Perhaps the title of the book provides some clues to the over-arching themes of these stories. However, there is more at hand than the conflict between reality and fantasy that is to be expected in anything whose main character is the bringer of dreams. In 'Fear of Falling,' a young actor finds his courage in a frightening dream. And in 'Three Septembers and a January,' we are given the tale of Joshua Norton, the Emperor of the United States, who found happiness in the give of insanity. Then it suddenly is July in revolutionary Paris. Thermidor tells the story of a woman bearing the head of Orpheus, due to sing the song that will end one dream and begin another.
Next, a book shows a werewolf lost in a dream of love the path to its reality love. In 'August,' a Roman emperor gains the secret of how to hide from his fears. 'Soft Places' finds Marco Polo wandering the desert separated from his caravan. Or perhaps, he is only wandering in his mind. The grand piece of the book is a lengthy retelling of the legend of Orpheus, which provides some explanation for the future wanderings of his disembodied head. In 'Parliament of Rooks,' the arguments of Cain and Abel invade the sleep of a young child. In the final story Haroun al Raschid, the ruler of Baghdad, bargains with the Lord of Dreams for a special kind of eternity.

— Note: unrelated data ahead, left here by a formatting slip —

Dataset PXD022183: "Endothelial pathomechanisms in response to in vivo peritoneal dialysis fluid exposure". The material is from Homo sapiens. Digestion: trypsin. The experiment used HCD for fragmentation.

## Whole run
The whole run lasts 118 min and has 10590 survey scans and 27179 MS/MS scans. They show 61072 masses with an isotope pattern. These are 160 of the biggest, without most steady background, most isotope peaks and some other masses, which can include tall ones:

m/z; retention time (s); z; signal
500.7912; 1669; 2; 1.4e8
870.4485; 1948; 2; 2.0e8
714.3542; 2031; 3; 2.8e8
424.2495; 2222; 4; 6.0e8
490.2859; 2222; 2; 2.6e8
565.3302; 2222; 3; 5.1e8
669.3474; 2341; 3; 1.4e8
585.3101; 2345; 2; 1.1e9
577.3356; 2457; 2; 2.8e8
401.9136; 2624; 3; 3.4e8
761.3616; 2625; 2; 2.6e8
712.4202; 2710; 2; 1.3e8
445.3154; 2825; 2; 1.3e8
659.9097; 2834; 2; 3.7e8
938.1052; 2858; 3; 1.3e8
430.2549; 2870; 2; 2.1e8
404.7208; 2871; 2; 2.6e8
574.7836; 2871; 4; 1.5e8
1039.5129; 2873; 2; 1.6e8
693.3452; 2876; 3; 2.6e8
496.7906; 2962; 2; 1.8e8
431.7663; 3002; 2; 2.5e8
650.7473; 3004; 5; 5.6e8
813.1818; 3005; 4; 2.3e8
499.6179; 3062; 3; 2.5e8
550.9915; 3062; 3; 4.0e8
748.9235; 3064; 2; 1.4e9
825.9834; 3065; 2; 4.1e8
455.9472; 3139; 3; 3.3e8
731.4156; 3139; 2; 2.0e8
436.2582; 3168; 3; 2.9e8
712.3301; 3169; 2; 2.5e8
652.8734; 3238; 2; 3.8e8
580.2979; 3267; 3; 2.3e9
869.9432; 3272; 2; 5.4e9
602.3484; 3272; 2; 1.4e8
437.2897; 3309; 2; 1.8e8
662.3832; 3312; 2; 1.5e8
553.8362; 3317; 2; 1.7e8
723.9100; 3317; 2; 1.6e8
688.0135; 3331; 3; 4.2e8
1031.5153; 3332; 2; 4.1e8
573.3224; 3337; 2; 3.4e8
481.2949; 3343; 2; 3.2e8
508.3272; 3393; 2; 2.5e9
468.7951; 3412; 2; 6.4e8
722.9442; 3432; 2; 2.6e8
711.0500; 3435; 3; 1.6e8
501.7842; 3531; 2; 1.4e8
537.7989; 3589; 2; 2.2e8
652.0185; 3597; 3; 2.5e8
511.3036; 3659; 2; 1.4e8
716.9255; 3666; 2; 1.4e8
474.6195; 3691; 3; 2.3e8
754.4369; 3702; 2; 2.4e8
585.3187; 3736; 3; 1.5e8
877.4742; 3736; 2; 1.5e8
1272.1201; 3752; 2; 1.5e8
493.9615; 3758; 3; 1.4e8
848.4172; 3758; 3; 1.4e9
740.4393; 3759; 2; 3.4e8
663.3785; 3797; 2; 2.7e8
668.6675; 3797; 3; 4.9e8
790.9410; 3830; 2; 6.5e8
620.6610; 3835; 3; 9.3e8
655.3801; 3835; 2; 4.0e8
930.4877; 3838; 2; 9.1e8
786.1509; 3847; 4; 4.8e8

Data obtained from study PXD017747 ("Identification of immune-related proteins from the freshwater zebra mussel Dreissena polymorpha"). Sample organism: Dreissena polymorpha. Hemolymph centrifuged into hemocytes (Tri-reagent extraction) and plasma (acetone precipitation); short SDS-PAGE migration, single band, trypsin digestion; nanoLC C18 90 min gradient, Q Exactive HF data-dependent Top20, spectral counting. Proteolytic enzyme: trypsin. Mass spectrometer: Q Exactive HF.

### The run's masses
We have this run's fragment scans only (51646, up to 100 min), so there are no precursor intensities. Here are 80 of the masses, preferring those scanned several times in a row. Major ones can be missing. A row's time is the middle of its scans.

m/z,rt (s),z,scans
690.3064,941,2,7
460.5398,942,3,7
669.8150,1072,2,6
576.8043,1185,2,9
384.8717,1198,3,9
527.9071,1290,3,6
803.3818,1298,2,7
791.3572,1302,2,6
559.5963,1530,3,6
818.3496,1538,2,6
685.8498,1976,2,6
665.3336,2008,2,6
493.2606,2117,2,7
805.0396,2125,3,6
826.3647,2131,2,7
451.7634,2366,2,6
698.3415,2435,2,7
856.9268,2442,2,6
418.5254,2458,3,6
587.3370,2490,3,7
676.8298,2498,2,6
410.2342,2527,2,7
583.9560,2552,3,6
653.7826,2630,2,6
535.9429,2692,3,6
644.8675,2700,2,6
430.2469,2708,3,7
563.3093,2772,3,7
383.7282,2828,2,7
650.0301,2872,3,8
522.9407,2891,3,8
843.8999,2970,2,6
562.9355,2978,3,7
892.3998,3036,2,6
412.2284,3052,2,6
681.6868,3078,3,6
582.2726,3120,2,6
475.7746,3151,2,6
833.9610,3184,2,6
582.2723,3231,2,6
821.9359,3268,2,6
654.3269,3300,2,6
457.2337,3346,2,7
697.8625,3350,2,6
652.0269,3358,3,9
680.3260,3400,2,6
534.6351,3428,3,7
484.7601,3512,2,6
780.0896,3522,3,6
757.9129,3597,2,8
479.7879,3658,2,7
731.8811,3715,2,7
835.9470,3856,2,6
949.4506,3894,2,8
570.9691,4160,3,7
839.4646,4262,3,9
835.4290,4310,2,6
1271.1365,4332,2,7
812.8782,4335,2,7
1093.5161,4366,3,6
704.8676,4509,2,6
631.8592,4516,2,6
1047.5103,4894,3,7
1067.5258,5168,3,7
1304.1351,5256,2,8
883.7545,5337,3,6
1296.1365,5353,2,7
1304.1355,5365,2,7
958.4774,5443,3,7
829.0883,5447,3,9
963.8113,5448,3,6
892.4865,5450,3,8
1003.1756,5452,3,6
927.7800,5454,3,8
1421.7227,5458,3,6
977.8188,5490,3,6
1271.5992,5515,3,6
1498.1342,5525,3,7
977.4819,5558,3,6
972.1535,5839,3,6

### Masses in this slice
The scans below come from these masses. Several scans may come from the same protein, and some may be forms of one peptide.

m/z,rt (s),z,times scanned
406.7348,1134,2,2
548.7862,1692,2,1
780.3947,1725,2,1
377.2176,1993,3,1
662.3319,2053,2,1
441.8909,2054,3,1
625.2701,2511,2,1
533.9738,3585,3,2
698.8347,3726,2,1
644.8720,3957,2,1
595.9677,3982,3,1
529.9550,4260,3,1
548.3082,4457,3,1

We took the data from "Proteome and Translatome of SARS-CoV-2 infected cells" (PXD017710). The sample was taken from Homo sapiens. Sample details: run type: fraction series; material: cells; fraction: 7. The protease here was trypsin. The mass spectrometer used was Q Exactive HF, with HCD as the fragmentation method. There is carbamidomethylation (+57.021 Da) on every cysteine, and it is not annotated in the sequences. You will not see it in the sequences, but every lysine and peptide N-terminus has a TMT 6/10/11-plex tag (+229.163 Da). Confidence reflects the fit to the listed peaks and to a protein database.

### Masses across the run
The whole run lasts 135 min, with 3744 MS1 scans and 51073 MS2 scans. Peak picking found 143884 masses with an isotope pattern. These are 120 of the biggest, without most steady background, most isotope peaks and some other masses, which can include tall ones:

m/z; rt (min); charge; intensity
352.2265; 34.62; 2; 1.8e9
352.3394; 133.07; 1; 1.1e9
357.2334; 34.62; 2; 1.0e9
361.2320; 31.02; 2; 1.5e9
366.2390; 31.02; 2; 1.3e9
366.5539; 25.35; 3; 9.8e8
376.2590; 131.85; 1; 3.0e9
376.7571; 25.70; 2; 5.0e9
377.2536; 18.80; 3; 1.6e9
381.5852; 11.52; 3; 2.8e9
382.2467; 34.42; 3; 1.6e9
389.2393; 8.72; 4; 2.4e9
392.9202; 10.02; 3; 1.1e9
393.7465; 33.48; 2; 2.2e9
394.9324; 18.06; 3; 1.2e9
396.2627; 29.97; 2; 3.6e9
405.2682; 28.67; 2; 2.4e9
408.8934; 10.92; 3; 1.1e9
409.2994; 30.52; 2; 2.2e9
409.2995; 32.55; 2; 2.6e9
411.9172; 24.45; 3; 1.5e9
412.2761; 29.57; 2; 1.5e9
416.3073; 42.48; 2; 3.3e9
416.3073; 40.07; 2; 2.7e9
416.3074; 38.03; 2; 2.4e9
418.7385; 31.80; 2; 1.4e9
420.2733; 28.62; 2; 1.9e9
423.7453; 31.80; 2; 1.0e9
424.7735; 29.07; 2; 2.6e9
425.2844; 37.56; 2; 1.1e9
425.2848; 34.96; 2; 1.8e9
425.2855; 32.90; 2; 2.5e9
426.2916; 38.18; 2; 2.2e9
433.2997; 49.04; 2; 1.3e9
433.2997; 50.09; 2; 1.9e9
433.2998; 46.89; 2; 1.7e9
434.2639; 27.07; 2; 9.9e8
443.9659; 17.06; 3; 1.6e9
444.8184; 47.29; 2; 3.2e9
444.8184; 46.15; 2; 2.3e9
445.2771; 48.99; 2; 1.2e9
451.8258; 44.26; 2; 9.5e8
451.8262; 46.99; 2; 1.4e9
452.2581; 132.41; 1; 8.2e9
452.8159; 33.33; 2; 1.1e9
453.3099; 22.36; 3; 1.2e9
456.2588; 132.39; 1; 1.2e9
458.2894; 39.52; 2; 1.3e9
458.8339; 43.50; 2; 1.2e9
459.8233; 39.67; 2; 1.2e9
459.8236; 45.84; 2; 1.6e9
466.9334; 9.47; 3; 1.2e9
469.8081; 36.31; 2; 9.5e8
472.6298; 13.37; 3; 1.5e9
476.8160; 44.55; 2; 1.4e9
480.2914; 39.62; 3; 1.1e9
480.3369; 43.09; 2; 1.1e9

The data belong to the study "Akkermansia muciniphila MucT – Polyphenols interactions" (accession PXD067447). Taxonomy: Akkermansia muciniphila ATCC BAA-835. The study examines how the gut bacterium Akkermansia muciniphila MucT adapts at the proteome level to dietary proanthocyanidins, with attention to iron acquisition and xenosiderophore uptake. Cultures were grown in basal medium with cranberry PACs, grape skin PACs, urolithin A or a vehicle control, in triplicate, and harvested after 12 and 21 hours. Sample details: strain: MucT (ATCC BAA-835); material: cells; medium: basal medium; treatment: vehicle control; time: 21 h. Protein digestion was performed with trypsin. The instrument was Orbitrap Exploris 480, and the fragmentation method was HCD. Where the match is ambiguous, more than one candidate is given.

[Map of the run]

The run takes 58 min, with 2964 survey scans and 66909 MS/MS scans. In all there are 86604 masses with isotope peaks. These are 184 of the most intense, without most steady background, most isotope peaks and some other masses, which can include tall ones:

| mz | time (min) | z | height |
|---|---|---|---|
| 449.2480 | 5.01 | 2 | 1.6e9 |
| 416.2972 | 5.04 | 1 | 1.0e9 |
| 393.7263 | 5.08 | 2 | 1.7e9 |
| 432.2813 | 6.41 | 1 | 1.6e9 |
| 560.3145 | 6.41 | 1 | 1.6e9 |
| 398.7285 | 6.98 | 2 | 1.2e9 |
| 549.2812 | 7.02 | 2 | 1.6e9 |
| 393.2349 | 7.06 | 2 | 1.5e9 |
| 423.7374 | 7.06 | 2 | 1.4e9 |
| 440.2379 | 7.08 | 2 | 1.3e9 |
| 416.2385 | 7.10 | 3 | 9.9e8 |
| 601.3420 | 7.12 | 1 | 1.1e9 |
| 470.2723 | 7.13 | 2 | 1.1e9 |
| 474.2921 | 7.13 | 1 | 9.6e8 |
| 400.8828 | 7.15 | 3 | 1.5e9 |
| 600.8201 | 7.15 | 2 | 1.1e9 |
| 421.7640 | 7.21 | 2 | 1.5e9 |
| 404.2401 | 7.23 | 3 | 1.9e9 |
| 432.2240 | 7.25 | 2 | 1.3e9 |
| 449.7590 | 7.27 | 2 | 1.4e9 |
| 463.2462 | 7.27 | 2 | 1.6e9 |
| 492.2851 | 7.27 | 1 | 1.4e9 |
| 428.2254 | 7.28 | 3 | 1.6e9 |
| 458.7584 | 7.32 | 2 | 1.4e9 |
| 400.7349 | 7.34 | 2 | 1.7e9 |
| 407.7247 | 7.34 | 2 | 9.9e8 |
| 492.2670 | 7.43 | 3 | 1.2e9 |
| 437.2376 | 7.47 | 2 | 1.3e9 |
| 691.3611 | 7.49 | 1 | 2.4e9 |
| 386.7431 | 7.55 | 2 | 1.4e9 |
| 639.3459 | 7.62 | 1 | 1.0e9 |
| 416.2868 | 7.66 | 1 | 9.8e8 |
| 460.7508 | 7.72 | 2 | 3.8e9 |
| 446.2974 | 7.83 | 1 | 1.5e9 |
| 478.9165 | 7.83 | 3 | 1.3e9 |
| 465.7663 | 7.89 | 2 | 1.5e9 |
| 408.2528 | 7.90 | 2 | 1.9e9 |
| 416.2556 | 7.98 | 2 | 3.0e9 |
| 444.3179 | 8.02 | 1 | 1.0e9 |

All the stories are linked by theme and variation, as well as the presence of the Sandman. Perhaps, intentionally, the relationships are vague and hard to pin down, using the touch of chaos to enhance the dreamlike quality. Of course, the advantage is to the author, who needs to tell only enough to keep the reader interested. In addition to the drawn illustrations, the book makes excellent use of digital and photographic work to enhance the effect of the stories themselves. The overall design, the product of Dave McKean, is remarkable, enhancing instead of competing with the stories themselves.